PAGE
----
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Deadtide.com : Reviews : Albums : Morbid Angel, "Heretic"

Reviews : Albums : Morbid Angel, "Heretic"

Morbid Angel, "Heretic"

Morbid Angel are on the rebound. Operating as a three piece for the first time since "Covenant", and with Steve Tucker once again handling bass and vocals after a short 'sabbatical', Morbid Angel have written their best batch of songs in a long, long time. Gone are the droning sections that go nowhere, and roaring back to the fold like a long lost friend are those trademark Morbid Angel hooks. Yes, damn it, hooks! Choruses, melodies, bad-ass riffs, stuff that you actually remember when the album's over. A near total lack of hooks was the main problem with "Formulas..." and "Gateways...", but now that Rutan's left to follow his muse with the ever-hookless Hate Eternal (coincidence?), Trey's brought back that old school devilishness and combined it with the dissonance and abstraction that have been holding the band's output together of late. Witness the lead off single, "Enshrined by Grace," the venomous chorus of "Cleansed in Pestilence [Blade of Elohim]", or the opening of "Curse the Hollow" or and hear how it all comes together: brilliantly.

That said, "Heretic" is certainly not without its flaws. For one, the new found energy doesn't find its way into all of the songs, as the last three fail to make much of an impression. They're solid, but would have benefitted from better placement in the track list, as they've been sent to the back of the album to get lost between a bunch of instrumental tracks, themselves another problem with "Heretic". When Trey and Richard Brunelle first put the classically-influenced piano and acoustic guitar instrumentals (respectively) on "Blessed..." all those years ago, it was a novel idea, backed by the fact that the pieces were very good. But now, almost 15 years on, I just don't need to hear yet another of Trey's spaced-out-on-'shrooms Casio noodlings. Six - yes, six! - of the fourteen tracks on "Heretic" are instrumentals. Aside from Pete's gimmicky but entertaining drum solo, they add little to the album as stand alone pieces and would have been far more effective had they been integrated within the songs themselves. Had Morbid Angel built full songs around the dark electronics of "Place of Many Deaths", the dreamy head of "Abyssous" or the pagan militance of "Victorious March of Rain the Conqueror", they'd have added some incredibly epic compositions to their repertoire. Why Earache allows them to continue putting out short albums padded with 15 minutes of keyboards - and why we continue to buy them - is beyond me.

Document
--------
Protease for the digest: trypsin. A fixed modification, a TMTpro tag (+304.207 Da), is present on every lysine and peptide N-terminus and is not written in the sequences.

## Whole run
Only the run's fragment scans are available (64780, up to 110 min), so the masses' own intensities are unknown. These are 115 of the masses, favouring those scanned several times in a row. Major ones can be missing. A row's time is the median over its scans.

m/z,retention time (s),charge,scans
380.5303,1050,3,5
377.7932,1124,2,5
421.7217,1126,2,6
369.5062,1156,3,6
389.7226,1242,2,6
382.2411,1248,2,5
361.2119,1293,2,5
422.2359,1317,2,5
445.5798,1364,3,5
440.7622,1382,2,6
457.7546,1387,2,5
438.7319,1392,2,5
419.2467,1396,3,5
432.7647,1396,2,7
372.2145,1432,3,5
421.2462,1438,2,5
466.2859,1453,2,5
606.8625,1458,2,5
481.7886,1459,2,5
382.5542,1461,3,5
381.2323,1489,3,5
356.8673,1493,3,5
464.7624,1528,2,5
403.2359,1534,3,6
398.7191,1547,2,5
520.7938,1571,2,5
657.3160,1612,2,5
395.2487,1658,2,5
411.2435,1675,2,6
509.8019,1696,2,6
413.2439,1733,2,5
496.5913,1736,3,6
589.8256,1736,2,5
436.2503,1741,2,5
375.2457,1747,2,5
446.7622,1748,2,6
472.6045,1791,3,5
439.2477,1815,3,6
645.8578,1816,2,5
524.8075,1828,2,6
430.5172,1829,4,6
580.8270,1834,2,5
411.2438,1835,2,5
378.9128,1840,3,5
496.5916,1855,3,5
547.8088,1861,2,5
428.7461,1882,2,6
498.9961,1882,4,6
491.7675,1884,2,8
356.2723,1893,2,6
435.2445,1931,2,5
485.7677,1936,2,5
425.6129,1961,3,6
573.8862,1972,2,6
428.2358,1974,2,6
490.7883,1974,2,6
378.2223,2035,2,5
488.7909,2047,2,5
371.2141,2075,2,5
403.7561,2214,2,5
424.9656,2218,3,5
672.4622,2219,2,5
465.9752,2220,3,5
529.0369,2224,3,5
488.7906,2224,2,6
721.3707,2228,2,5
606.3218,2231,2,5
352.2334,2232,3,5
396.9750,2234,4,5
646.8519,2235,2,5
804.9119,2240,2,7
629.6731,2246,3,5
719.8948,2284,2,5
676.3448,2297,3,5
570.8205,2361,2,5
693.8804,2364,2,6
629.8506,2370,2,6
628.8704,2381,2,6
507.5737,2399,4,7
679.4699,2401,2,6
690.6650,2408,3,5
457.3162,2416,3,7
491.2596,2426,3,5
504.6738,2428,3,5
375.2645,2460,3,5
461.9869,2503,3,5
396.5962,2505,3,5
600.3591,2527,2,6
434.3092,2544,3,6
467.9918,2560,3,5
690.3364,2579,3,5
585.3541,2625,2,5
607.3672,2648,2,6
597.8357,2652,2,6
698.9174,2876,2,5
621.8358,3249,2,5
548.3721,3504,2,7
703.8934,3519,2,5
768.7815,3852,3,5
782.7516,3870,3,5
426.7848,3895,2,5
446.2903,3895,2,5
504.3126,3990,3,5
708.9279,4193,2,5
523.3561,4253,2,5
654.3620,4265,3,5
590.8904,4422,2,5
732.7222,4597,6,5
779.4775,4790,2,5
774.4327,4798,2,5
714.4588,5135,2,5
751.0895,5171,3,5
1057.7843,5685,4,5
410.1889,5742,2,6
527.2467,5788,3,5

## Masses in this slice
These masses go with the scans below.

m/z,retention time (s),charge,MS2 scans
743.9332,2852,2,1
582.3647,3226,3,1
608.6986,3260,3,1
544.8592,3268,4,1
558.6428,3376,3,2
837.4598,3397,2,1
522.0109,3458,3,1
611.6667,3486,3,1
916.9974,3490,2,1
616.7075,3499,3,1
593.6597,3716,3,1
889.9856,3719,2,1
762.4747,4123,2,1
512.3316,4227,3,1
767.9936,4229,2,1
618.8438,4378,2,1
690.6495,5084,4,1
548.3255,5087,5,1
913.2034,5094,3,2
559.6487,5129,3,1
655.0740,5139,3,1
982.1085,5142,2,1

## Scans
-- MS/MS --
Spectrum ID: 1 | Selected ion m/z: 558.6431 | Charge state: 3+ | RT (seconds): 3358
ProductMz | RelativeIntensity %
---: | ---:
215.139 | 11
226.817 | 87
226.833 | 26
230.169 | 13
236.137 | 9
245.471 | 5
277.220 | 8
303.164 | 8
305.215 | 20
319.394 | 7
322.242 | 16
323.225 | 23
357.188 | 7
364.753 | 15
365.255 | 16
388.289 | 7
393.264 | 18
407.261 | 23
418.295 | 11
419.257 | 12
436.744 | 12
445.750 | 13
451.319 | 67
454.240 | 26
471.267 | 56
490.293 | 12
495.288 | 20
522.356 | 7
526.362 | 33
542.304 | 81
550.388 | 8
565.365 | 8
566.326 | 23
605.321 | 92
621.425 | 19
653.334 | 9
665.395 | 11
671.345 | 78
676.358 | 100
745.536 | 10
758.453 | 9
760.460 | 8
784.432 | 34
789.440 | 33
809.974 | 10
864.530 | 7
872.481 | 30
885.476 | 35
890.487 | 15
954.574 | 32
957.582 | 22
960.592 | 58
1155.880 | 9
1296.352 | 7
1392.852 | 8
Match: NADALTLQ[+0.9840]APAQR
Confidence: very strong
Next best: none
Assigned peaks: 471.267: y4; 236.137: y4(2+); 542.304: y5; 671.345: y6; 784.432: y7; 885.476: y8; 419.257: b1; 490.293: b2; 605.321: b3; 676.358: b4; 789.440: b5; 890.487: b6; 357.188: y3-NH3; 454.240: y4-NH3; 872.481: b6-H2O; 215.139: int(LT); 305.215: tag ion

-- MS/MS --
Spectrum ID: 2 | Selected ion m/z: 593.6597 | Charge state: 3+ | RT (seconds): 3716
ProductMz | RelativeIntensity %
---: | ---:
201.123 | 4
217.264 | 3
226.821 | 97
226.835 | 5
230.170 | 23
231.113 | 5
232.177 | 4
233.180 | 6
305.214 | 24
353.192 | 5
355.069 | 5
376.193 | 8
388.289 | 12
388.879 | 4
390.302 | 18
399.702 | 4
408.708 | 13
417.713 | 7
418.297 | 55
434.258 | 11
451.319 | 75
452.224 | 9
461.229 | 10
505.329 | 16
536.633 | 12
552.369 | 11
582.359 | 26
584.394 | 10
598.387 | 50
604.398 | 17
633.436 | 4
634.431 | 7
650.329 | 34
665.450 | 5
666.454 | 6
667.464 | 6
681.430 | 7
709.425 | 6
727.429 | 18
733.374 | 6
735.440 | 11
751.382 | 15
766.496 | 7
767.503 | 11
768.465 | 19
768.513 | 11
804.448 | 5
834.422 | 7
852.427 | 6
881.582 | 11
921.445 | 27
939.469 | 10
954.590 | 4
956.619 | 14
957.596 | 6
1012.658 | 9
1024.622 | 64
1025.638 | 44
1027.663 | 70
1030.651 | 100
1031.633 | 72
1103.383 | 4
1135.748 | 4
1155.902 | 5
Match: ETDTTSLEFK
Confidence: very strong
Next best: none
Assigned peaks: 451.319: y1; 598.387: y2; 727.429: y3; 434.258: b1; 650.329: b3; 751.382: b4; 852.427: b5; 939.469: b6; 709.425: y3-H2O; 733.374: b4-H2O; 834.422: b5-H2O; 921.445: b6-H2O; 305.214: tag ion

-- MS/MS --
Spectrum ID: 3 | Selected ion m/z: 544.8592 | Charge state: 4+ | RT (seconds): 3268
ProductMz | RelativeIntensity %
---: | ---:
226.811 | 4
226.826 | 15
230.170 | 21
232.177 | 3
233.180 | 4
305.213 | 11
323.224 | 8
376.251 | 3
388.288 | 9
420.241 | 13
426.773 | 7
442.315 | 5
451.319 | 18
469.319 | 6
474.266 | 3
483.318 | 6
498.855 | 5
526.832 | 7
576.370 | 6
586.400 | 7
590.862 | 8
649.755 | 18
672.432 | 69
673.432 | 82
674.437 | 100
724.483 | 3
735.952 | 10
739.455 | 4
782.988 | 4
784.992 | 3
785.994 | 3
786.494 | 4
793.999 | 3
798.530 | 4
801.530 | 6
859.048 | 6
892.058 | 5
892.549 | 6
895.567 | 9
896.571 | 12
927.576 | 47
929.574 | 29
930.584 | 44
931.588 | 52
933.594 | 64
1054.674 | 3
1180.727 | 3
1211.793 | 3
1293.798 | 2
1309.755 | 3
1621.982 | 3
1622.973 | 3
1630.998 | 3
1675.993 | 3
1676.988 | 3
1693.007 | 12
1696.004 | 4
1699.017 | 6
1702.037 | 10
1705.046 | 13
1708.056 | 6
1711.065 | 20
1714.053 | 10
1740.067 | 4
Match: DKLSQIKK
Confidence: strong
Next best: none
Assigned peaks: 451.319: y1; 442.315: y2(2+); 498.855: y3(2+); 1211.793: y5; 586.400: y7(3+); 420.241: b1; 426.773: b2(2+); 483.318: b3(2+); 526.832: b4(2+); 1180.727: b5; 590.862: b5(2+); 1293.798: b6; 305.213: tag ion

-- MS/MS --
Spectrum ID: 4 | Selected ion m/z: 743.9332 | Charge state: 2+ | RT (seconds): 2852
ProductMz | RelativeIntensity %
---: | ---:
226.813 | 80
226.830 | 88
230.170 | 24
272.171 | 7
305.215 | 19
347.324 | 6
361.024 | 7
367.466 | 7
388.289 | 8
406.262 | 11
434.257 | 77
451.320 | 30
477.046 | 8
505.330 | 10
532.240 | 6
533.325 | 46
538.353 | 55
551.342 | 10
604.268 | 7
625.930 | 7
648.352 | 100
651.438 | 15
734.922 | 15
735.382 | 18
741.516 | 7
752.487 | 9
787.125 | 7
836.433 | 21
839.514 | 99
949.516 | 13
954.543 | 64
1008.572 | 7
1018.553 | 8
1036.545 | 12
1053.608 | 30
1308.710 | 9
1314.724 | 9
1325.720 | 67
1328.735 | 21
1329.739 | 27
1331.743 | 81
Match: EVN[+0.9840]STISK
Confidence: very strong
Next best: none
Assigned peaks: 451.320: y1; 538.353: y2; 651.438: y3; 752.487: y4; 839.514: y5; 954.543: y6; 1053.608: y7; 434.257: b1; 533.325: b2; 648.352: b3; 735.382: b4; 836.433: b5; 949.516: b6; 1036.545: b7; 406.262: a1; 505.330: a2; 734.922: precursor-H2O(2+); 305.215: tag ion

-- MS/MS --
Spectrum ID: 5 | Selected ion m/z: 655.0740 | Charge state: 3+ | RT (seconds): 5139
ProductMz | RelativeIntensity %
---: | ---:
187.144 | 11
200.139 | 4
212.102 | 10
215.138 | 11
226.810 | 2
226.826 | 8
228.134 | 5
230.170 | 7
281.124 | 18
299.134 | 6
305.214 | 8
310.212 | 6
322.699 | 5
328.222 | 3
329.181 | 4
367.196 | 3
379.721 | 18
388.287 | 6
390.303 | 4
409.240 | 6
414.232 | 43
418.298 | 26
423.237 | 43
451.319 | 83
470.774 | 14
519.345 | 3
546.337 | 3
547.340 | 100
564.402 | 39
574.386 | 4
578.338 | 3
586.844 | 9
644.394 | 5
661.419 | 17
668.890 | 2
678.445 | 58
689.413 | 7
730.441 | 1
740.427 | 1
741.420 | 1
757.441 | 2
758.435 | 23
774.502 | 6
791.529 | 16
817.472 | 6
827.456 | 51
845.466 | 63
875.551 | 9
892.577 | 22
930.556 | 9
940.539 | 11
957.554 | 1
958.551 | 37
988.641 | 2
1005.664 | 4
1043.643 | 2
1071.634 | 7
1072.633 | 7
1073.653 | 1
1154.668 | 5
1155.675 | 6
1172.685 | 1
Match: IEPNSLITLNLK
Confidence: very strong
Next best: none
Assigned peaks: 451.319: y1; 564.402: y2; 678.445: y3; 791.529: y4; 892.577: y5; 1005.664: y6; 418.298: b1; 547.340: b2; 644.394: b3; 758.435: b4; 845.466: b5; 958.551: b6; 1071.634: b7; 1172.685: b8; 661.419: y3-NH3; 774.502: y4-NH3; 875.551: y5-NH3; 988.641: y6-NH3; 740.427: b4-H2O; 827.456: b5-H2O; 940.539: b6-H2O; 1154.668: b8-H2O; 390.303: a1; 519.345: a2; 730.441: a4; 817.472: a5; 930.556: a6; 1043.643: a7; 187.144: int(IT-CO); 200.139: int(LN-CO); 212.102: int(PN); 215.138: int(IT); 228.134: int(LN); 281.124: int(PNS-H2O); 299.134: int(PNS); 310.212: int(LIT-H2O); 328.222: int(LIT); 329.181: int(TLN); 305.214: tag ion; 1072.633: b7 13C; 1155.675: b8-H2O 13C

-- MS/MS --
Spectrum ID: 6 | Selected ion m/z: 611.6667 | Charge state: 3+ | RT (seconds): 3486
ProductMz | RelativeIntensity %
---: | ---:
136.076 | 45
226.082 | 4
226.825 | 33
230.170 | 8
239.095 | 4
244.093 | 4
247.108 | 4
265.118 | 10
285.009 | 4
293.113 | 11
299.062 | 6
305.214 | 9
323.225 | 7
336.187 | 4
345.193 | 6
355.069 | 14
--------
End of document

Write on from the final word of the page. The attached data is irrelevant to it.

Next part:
The other thing that's going to throw some people is the production. Overall, it feels pretty rough, with the guitars sounding very strange. Add to that some slop in the Trey's playing (what he'd probably call 'feeling'), and one's left wondering just what kind of budget they were given to record with this time. Luckily though, Pete's drumkit is far more natural sounding (although it's probably every bit as triggered as it's always been), Steve's rattling voice is killer, and even the bass cuts through the mix, loud and clear. Once you get adjusted to the guitar sounds, you'll find that the mix is pretty good, and loves to be played loud...very loud.

All in all, "Heretic" is a much needed return to form for Morbid Angel, full of surprises and a handful of incredible songs. If the next album continues to build on the lessons re-learned here and manages to overcome both songwriting laziness and some questionable production values, it could be their best yet.

Standout Tracks

   Cleansed in Pestilence [Blade of Elohim]
   Enshrined by Grace
   Curse the Hollow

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